This has seen over the years my work become really focused on several individuals, not only helping them move to the area but also settle into life in Liverpool. It has involved helping players' families move and adapt to Liverpool life if they have come from distance.
It's also about helping local players and becoming immersed in their day-to-day life to help guide and assist the player on what route and choices are best for them. You end up becoming a massive part of these young players' lives. And for me, that is a very privileged position to be in.
When the player moves to Melwood, he becomes part of the lives of the staff there and they can offer all the outstanding support needed for a player to keep progressing.
The focus then, as stated earlier, must be switched to helping mould the next potential first-team player. You are part of a conveyor belt which must not stop moving the next set of talented players forward.
The focus on football and footballers and the external distractions today are huge.
At Liverpool we can provide the best coaching and the best care but the players have to meet us halfway and commit themselves. They have to take ownership of the opportunity they have been given.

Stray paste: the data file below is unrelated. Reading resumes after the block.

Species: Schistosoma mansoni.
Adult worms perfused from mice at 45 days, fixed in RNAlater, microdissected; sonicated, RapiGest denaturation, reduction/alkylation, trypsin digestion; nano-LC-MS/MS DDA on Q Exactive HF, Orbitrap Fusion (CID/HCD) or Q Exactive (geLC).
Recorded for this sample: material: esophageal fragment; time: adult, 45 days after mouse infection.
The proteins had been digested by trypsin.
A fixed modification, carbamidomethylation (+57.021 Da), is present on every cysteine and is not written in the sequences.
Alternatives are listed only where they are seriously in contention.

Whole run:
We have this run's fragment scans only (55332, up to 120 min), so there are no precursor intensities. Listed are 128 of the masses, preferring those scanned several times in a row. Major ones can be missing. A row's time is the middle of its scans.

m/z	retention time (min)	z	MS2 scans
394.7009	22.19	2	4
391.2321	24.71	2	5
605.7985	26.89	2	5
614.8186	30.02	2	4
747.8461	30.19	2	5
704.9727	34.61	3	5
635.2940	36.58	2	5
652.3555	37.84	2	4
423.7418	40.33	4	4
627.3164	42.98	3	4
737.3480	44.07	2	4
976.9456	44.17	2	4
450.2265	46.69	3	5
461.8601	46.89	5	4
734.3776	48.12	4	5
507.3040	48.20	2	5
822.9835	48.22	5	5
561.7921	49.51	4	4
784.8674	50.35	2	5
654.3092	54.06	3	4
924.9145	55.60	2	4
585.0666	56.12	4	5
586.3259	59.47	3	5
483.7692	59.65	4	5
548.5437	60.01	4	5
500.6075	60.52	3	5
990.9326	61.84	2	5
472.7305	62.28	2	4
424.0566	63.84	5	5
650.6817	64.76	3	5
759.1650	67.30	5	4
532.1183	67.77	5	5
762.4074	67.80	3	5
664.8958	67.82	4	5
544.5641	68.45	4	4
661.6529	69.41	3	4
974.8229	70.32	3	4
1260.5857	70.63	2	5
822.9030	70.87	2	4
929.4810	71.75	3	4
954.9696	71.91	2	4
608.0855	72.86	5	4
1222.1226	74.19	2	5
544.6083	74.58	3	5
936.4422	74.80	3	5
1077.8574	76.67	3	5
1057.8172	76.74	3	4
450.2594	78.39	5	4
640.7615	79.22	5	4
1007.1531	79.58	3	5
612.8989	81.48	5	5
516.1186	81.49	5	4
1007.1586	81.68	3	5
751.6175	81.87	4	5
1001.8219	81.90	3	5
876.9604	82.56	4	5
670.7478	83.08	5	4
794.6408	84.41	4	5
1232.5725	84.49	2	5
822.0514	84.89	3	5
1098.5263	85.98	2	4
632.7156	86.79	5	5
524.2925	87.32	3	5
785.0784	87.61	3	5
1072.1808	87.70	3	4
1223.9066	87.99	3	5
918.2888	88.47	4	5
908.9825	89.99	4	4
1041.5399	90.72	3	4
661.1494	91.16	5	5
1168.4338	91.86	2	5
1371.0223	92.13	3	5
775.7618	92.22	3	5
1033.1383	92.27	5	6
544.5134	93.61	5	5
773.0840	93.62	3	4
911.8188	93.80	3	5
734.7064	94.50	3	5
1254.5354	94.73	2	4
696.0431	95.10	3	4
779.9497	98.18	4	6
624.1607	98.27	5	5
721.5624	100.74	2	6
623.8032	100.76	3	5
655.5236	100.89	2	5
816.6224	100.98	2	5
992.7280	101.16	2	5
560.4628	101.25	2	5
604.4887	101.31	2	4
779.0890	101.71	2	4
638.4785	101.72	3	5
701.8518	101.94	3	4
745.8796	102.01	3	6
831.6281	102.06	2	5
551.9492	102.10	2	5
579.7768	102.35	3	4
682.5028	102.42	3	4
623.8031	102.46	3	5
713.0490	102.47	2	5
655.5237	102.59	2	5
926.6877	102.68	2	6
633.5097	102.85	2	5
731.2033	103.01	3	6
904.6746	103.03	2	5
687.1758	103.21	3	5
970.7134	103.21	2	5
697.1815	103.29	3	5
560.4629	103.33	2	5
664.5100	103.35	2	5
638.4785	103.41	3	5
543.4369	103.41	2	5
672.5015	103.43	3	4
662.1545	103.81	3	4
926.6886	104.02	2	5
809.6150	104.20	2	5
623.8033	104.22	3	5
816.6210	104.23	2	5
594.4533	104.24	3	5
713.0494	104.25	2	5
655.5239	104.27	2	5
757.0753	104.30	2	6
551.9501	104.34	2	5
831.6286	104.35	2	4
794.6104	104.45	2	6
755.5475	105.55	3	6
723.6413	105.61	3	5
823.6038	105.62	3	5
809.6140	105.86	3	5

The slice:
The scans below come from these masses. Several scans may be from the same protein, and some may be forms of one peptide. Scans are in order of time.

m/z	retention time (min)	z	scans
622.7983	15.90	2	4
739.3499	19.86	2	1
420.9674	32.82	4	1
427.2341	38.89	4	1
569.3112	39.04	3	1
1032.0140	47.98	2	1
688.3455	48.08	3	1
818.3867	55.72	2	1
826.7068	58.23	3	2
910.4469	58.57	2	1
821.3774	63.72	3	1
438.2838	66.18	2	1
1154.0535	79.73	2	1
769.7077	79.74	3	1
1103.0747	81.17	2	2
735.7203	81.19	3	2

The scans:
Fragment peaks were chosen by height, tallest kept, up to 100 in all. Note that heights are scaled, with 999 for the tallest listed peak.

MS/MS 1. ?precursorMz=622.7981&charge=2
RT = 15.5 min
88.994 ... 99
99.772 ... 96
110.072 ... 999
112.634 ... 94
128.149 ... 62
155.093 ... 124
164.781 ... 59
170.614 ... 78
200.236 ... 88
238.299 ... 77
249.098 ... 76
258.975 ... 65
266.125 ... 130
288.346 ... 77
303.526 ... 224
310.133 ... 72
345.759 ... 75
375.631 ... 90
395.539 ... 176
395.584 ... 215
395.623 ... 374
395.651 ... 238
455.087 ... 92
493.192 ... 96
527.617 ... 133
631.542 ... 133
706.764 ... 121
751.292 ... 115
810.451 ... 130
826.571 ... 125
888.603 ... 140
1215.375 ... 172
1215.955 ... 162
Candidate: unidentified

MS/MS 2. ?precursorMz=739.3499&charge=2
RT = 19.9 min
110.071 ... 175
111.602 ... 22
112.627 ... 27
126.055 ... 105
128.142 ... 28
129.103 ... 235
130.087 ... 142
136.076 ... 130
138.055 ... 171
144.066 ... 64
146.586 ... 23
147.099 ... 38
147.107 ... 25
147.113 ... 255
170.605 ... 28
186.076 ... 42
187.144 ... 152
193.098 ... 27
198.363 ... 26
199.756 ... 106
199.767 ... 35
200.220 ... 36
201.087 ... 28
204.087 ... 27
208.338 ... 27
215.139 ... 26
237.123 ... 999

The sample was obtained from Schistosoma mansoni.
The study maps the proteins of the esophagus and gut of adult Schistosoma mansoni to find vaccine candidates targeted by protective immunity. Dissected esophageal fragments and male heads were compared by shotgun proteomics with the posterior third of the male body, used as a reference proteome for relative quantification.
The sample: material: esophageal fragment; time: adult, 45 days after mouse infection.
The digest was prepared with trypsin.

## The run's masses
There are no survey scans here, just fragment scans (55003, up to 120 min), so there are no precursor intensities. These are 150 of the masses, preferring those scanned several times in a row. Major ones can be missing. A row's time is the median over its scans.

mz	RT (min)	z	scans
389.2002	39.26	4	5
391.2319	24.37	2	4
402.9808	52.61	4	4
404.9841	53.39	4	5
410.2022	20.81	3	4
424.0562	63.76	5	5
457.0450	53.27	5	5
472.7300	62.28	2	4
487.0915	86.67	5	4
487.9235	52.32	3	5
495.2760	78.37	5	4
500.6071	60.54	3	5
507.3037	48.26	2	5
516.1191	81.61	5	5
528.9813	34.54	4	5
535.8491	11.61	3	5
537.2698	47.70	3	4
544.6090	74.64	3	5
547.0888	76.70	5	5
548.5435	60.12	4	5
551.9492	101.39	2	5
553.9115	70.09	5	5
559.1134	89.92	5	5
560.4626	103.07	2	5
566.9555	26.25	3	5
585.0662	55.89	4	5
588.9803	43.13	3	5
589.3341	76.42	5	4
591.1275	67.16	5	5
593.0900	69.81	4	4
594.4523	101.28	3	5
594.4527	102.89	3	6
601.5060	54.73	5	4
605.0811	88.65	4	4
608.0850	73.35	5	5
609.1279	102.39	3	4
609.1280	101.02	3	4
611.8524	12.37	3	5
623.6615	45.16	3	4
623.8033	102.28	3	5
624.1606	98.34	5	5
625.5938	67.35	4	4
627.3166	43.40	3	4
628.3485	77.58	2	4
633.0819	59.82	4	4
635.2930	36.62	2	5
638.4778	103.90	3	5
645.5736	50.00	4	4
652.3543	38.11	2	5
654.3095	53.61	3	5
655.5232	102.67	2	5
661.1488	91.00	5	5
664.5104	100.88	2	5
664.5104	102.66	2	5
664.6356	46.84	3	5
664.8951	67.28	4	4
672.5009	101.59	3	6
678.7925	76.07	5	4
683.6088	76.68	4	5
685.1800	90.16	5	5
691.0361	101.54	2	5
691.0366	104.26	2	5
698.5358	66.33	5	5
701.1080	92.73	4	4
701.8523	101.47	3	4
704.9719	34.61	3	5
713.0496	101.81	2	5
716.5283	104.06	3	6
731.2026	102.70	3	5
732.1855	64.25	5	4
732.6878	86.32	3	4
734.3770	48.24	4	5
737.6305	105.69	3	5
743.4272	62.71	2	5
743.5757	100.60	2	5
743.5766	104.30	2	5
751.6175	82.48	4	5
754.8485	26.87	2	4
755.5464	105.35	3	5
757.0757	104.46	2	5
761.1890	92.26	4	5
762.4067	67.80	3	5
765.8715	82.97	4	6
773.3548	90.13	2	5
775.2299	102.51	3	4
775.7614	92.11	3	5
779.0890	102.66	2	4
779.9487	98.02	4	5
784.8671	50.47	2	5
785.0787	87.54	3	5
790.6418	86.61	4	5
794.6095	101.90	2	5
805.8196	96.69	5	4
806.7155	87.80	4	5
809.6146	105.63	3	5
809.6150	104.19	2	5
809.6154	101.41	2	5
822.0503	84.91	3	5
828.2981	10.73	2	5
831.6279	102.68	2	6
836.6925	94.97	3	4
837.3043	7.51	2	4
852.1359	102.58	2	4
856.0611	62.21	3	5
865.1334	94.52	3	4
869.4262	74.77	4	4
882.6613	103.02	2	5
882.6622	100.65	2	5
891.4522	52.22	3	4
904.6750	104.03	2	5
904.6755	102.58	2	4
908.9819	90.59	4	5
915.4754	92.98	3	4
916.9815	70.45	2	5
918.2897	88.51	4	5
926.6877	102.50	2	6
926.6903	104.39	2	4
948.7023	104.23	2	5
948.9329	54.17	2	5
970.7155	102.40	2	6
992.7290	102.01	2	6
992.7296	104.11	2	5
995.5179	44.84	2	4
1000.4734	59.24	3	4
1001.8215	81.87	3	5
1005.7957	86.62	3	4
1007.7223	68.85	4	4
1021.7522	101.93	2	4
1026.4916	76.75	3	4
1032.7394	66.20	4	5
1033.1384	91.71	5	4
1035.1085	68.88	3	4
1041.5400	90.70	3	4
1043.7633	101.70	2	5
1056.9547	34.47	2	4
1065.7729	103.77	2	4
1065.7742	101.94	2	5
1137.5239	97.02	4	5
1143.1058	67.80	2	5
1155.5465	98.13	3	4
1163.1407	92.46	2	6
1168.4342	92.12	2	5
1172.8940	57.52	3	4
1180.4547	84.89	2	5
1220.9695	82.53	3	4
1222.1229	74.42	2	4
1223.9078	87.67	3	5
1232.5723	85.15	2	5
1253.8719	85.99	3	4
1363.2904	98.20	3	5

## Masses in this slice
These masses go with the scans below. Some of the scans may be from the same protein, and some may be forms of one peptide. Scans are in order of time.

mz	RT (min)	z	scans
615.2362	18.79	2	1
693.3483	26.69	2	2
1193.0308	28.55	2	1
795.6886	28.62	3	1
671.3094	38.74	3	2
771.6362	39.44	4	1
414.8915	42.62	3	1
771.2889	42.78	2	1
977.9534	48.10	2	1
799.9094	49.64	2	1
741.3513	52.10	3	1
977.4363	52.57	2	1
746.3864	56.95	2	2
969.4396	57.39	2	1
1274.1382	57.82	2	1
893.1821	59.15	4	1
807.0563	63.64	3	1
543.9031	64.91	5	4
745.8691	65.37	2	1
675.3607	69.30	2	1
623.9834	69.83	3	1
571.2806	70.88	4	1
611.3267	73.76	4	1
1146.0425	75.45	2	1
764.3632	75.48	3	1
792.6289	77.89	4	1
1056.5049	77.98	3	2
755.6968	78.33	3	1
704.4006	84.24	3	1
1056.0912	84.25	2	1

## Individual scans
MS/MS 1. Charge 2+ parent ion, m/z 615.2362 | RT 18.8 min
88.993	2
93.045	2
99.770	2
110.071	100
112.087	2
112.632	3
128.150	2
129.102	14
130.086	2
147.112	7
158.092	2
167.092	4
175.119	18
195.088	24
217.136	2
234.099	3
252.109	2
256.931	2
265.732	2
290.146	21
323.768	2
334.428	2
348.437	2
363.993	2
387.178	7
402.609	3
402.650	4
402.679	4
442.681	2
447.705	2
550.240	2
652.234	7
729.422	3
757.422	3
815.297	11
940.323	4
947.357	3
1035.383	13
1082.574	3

Think about the focus and the emphasis on our players. Our U18 games are on TV, our NextGen games are on TV, our Youth Cup games are on TV, our U21 games are on TV and when our boys play in the Victory Shield, that's on Sky Sports.
There was one player who played for the first team this year. I went onto his Twitter page the day before and he had around 3,000 followers. The next morning, having played for the first team, I checked his page again and he had 25,000. This is the reality of modern-day football.
This is the focus and the emphasis that we are talking about and it's intense at Liverpool in particular because of the scale of our fanbase. These pressures are not going to go away, they are going to increase.
If a boy is able to understand the negatives and positives of social media, for example, then that will benefit him in the future. And not all boys will behave the right way - they will all make mistakes, but they have to learn from those mistakes.
It must be said though, that at times you have to take a step back and remember that, on one hand you are working with a very talented player, but on the other you are working with a teenager. You say: "Yes, this boy has got to behave like a professional but the player is also a 15-year-old lad."
It's about that constant battle, where you need to let the player play and be disciplined and be a Liverpool player but also allow him to be a 15-year-old.
The lads who progress to be signed by Liverpool as a schoolboy, as a scholar, as a professional; they give up so much of their time, their parents' and their family's time to get to that position. So if you are going to do that, then why waste it?
I've seen players who have been here since U9 level and they get to U17 and U18 and get distracted and lose focus. I say to them: "You have given 10 years of your life to this, why throw it away?"
Check out our fourth Academy column on Liverpoolfc.com next Friday.